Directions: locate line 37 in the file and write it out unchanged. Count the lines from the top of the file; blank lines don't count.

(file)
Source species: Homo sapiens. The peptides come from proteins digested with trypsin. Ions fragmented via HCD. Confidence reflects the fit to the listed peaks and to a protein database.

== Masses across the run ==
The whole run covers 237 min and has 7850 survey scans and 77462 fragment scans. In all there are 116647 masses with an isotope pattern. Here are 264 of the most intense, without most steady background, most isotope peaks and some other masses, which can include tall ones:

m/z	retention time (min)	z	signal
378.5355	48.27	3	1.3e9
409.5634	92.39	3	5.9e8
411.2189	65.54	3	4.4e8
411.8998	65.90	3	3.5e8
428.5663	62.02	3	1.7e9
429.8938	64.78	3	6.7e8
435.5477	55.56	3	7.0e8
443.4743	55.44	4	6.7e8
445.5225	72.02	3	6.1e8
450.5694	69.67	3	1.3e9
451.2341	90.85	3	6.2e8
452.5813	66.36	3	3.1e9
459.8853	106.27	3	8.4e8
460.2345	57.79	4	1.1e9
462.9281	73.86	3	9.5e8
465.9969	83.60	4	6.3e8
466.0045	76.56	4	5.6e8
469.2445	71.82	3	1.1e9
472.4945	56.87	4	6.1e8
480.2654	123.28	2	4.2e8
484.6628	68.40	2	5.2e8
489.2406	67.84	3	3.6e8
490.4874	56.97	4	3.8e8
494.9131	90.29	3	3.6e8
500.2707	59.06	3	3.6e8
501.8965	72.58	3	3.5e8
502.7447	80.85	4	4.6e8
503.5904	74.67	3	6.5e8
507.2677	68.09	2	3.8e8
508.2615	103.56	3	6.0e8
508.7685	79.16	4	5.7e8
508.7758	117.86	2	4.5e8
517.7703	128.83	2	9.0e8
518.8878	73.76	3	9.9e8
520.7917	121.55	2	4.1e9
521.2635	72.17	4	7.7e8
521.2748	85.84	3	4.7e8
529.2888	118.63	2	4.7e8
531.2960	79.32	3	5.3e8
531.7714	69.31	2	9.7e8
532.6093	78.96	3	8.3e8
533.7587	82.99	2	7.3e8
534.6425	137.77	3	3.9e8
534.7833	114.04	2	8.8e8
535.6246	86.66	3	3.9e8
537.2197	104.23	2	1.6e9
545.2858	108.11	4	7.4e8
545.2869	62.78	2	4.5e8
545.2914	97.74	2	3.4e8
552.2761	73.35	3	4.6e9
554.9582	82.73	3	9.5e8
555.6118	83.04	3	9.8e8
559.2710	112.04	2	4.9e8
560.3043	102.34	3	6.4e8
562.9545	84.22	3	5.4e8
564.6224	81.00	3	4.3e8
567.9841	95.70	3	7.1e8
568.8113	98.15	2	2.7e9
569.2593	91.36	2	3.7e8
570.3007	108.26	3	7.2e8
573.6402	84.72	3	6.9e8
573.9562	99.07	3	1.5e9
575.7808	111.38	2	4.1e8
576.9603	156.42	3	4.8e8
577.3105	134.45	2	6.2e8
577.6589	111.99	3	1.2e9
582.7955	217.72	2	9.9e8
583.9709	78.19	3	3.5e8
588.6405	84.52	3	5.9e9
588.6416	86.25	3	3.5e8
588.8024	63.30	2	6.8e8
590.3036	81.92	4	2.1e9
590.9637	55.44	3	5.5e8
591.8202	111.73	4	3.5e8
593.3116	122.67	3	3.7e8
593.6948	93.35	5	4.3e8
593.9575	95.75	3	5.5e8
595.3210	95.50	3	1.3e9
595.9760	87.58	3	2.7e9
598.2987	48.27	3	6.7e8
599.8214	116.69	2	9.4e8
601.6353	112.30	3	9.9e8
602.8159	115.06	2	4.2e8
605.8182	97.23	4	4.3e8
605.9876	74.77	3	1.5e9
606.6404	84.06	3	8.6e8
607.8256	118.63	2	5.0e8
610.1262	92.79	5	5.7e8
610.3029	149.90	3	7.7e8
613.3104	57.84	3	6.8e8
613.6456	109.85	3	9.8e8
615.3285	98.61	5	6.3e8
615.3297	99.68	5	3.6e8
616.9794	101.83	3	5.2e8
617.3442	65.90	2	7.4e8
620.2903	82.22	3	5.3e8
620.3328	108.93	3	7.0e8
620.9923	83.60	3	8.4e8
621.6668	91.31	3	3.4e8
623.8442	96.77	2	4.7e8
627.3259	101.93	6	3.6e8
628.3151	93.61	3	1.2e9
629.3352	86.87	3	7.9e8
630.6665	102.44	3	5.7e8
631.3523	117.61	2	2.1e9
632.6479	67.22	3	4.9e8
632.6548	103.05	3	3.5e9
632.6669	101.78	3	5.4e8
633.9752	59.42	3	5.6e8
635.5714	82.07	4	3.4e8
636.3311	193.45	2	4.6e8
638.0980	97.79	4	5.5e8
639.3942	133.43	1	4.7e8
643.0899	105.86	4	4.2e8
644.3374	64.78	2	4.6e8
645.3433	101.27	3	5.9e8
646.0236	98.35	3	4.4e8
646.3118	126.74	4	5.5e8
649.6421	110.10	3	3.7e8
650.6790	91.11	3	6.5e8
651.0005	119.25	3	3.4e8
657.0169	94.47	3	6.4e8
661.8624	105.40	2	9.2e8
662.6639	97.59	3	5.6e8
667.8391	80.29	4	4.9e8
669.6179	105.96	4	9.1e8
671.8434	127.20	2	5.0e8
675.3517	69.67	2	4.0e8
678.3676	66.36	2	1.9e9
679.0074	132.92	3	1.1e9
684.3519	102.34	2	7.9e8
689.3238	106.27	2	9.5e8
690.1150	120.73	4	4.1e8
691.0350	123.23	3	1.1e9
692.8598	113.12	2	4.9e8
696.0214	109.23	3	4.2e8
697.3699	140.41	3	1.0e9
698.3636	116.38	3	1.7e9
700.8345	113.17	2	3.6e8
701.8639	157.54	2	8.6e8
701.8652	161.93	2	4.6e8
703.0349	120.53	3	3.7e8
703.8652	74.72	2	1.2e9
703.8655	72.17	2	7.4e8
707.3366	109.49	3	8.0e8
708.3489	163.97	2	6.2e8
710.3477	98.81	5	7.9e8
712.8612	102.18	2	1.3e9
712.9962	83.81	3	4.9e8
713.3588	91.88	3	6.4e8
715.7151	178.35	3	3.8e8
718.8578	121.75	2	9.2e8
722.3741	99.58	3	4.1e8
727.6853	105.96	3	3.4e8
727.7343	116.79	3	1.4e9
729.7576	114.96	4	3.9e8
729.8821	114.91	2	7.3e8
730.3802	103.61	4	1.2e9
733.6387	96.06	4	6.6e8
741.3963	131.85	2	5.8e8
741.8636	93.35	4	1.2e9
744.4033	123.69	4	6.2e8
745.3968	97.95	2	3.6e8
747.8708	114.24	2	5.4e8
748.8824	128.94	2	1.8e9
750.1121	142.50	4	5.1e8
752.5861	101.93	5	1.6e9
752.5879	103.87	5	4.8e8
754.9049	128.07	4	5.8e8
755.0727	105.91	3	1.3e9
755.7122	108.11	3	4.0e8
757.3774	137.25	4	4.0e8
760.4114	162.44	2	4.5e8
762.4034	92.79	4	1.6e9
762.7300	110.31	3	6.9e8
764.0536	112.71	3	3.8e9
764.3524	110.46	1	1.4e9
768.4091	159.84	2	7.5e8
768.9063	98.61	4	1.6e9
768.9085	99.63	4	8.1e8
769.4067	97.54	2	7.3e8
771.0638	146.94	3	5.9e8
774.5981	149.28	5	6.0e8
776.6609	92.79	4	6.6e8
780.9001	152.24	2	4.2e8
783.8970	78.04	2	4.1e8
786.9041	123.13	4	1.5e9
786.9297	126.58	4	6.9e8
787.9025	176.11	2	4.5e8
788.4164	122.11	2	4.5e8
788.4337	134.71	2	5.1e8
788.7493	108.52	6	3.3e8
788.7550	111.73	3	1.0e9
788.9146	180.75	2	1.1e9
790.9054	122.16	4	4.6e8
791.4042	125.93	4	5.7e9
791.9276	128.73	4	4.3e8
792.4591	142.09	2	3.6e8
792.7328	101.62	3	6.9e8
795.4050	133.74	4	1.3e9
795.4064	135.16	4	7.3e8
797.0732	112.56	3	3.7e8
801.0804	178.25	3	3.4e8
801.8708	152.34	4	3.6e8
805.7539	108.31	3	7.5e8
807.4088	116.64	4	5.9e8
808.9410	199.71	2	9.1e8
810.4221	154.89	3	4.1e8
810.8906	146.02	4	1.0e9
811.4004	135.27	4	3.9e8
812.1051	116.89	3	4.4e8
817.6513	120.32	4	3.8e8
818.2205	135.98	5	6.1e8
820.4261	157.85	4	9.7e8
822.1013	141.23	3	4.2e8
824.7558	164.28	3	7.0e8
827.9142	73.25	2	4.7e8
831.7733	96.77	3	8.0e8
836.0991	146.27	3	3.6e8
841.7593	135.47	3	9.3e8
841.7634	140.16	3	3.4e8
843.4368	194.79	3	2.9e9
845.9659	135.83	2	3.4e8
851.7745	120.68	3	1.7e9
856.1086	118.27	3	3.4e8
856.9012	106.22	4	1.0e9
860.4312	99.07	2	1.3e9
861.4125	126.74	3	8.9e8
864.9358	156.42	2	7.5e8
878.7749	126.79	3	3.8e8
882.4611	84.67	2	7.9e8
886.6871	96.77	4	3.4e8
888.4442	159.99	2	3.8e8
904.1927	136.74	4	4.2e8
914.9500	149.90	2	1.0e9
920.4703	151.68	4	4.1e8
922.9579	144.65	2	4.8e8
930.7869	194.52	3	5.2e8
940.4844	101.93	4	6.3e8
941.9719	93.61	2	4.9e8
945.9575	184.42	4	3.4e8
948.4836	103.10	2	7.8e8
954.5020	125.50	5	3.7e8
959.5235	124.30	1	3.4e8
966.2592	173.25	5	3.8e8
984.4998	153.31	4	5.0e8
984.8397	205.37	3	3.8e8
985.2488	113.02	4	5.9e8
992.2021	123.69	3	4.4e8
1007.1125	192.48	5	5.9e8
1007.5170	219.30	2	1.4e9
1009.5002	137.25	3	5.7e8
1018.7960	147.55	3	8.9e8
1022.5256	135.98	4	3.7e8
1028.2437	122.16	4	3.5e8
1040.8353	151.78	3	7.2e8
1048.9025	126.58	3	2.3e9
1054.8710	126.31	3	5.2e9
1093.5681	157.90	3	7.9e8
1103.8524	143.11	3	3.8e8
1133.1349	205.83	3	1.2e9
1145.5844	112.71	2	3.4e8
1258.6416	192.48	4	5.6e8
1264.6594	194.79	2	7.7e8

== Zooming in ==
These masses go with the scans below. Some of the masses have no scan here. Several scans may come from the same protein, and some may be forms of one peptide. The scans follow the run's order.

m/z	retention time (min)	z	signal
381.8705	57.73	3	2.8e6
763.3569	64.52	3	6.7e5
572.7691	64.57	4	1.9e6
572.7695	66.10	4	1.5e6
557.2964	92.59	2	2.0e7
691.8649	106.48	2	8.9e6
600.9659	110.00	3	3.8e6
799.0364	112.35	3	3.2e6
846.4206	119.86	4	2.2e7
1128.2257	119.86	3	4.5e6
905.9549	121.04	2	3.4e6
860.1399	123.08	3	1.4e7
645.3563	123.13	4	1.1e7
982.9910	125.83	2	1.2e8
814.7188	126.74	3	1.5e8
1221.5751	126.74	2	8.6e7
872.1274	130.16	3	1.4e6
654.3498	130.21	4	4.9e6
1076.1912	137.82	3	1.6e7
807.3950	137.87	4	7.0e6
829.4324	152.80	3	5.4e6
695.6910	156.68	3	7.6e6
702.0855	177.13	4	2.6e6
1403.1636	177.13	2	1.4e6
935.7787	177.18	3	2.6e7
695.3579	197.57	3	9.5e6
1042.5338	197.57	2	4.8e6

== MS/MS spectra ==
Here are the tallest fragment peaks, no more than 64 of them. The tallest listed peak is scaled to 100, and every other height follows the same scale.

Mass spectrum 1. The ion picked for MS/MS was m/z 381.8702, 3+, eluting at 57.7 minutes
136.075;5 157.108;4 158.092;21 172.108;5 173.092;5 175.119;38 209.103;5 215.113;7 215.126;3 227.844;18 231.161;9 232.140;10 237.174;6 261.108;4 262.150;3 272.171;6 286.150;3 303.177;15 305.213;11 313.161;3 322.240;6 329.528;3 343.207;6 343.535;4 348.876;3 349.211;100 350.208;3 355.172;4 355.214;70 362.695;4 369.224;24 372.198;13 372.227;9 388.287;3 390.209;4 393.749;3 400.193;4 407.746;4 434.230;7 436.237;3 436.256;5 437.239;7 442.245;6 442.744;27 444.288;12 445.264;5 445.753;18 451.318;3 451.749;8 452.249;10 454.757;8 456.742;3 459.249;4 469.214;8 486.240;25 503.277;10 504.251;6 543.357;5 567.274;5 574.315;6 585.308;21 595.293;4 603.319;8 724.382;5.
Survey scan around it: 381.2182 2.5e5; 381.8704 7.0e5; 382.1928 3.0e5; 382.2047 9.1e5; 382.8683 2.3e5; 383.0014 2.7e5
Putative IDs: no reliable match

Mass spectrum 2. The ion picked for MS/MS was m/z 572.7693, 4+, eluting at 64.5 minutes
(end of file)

517.7703	128.83	2	9.0e8